But even as legislators and immigrant advocacy groups express outrage over the Trump administration’s immigration policies, US Attorney General Jeff Sessions has announced the expansion and modernization of a program to deport immigrants, including Caribbean nationals, in US federal correctional facilities.
The US Department of Justice (DOJ) said the Institutional Hearing Program (IHP), announced by Sessions last Thursday, identifies removable criminal immigrants who are inmates in federal correctional facilities.
“Bringing an immigration judge to the inmate for a determination of removability, rather than vice versa, saves time and resources and speeds hearings,” the DOJ said, stating that the program is coordinated by its Executive Office for Immigration Review (EOIR), the Bureau of Prisons (BOP) and ICE.
One of Trump’s first executive orders promised a weekly recounting of the crimes committed by undocumented Caribbean and other immigrants and a list of the recalcitrant local law enforcement departments that failed to turn those people over to US federal officials, according to the New York Times.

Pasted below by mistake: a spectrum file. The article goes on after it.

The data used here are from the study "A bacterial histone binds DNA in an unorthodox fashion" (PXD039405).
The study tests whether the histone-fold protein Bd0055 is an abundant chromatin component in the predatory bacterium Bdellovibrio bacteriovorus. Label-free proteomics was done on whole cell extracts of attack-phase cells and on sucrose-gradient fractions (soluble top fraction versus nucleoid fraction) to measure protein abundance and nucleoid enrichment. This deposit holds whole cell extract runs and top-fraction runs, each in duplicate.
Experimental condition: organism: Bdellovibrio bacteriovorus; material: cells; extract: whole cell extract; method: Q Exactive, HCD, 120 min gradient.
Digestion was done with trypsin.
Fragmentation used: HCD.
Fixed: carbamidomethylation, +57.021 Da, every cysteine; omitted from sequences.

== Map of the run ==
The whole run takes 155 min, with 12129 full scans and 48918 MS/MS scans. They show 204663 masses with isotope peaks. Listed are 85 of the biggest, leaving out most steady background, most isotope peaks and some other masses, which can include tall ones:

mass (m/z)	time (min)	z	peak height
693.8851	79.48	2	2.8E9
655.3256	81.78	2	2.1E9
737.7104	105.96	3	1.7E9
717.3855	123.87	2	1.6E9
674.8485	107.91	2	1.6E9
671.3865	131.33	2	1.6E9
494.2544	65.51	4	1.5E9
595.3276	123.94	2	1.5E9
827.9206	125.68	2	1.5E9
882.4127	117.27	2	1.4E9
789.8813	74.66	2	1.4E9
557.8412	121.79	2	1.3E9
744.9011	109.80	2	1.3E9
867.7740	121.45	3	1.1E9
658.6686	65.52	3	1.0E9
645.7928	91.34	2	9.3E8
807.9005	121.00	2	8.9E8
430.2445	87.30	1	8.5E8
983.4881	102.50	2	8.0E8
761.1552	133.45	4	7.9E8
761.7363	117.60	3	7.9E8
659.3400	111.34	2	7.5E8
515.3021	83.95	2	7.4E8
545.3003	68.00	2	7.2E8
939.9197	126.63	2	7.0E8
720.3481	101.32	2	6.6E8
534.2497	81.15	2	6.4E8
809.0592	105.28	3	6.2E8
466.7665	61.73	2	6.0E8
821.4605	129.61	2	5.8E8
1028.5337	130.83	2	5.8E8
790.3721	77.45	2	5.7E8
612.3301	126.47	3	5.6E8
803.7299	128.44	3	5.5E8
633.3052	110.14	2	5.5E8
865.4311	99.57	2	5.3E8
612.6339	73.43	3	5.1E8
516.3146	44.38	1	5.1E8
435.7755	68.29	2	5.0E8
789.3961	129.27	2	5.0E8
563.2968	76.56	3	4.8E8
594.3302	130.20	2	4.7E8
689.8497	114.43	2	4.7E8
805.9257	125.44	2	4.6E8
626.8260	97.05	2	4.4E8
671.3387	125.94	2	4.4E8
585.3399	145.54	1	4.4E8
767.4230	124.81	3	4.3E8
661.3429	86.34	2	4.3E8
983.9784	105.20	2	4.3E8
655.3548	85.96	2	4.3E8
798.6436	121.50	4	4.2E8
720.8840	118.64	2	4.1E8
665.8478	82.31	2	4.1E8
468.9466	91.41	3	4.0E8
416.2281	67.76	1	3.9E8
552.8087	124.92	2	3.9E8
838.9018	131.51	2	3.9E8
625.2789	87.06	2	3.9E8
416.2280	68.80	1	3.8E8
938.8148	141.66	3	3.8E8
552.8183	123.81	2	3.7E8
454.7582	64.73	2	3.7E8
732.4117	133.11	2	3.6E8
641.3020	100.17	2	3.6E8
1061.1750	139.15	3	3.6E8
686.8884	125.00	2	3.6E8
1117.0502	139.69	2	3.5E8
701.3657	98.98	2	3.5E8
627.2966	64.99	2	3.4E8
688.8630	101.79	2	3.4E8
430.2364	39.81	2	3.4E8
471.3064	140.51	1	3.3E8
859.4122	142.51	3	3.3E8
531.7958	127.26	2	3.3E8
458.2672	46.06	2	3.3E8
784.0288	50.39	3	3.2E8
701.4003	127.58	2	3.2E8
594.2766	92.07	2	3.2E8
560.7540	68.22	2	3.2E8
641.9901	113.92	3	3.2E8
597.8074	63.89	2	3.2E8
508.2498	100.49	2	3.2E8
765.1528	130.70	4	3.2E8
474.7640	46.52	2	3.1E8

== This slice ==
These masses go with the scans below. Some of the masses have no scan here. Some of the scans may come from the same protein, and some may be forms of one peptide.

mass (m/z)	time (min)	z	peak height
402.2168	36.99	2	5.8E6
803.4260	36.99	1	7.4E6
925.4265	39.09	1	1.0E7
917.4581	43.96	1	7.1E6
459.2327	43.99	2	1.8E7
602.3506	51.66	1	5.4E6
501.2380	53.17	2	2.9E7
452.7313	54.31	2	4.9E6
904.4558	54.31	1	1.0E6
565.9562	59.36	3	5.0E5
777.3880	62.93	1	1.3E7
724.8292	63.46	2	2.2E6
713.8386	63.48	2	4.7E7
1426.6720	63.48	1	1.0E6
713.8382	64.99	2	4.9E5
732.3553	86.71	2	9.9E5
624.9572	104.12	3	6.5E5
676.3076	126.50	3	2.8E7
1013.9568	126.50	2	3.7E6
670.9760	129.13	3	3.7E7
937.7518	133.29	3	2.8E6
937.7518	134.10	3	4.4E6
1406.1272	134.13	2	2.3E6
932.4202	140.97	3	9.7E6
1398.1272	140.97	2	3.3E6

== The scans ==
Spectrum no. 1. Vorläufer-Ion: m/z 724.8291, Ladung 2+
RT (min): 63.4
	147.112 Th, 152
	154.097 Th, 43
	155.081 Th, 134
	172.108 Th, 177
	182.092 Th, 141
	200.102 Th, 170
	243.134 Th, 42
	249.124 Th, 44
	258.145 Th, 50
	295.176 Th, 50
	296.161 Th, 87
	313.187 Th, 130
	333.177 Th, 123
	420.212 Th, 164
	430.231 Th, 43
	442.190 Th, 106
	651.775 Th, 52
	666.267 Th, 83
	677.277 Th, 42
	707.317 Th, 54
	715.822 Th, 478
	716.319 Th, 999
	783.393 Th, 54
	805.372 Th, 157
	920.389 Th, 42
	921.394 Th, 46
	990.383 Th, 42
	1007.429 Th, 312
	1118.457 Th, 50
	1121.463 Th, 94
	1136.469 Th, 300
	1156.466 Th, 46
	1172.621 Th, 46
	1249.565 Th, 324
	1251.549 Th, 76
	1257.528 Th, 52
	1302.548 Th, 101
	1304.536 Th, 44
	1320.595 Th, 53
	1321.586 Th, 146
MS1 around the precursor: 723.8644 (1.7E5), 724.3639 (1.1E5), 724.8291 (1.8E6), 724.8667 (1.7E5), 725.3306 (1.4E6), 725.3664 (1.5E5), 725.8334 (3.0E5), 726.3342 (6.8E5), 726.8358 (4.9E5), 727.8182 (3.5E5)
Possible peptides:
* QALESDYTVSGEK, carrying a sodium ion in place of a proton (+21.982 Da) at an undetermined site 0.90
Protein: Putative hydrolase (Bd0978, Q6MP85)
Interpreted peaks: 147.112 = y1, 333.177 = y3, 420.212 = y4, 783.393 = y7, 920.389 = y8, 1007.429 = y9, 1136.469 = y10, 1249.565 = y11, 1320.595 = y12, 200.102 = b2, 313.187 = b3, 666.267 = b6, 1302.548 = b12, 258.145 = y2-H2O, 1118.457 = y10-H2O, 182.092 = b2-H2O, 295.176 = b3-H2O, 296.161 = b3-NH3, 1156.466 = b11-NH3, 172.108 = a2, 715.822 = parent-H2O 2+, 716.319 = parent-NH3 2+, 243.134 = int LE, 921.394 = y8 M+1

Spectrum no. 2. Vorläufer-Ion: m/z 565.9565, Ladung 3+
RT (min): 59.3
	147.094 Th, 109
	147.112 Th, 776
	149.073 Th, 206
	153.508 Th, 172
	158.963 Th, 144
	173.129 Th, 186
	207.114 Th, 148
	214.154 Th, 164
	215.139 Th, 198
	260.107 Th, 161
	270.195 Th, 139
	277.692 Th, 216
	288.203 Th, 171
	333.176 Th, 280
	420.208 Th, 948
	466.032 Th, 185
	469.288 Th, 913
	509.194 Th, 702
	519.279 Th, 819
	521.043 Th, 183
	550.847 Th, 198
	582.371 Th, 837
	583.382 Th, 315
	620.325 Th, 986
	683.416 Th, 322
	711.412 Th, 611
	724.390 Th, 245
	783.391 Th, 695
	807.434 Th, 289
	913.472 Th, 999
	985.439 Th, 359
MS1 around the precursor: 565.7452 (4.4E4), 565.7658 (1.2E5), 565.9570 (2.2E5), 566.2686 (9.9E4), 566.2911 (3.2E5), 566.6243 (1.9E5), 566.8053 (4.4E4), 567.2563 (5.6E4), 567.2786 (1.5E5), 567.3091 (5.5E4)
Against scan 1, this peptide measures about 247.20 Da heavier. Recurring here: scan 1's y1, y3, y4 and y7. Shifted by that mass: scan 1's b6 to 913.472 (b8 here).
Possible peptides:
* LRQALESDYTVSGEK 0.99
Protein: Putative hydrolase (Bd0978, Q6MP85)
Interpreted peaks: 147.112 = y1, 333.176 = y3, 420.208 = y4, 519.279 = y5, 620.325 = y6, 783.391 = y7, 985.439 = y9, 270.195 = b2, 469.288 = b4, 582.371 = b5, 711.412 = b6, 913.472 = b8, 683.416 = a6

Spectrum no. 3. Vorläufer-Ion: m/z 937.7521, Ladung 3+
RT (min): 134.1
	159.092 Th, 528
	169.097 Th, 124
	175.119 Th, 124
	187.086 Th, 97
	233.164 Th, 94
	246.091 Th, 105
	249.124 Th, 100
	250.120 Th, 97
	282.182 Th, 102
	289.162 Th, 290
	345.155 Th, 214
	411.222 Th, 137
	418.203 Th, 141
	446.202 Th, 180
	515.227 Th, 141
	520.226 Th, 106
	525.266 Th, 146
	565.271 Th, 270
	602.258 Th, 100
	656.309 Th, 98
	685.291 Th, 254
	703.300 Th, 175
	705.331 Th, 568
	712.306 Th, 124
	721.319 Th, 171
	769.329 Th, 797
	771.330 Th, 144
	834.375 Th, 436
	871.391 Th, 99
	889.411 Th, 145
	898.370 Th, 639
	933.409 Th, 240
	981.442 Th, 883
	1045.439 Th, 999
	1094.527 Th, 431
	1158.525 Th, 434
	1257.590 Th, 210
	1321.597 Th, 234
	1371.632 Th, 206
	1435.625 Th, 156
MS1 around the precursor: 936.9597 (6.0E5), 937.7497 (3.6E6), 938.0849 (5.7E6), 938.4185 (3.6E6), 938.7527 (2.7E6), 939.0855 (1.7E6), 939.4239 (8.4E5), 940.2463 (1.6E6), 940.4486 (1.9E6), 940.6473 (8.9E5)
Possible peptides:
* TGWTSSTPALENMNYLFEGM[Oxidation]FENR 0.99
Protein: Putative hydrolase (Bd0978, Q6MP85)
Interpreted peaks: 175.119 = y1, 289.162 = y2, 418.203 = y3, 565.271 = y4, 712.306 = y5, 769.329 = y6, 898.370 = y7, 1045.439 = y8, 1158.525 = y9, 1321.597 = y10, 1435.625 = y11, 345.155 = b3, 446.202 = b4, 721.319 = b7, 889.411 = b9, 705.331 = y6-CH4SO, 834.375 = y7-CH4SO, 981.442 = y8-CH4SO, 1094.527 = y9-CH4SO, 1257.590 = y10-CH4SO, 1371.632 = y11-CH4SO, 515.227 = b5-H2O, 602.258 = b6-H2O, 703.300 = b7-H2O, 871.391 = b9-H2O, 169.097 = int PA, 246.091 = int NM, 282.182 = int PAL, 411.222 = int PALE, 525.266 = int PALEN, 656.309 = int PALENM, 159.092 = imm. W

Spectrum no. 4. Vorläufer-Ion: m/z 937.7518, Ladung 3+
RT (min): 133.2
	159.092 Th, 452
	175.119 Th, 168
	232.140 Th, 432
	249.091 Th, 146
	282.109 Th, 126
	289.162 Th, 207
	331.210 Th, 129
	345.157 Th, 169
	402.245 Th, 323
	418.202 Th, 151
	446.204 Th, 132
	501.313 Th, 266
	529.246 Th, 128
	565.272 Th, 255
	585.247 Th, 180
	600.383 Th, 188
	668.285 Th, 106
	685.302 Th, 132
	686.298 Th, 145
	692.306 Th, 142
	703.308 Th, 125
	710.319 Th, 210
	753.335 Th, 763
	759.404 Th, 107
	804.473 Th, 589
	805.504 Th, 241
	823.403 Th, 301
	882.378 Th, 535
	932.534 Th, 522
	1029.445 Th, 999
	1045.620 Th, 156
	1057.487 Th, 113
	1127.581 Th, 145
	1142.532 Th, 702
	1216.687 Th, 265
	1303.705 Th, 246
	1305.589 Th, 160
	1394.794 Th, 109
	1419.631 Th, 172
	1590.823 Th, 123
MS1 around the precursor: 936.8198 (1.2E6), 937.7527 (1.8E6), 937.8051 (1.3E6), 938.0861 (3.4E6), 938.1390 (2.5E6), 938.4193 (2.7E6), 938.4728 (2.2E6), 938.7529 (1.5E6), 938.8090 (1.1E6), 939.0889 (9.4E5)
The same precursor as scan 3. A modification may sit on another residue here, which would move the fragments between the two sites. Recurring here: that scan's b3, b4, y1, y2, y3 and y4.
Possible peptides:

Last week, the US Department of Homeland Security delivered the first report.
But rather than provide a complete tally, it contained misleading information that only prompted confusion and defiance from law enforcement officials from the jurisdictions in question, the New York Times said.
The report, which covers Jan. 28 to Feb. 3, shows that ICE, the agency charged with deportations, issued 3,083 detainers, which are requests to local police departments to hold undocumented immigrants and legal permanent residents who could be deported.
The report showed, however, that only 206 of those detainers were declined by local law enforcement agencies.
Nevertheless, ICE officials say the lack of cooperation endangers Americans, according to the Times.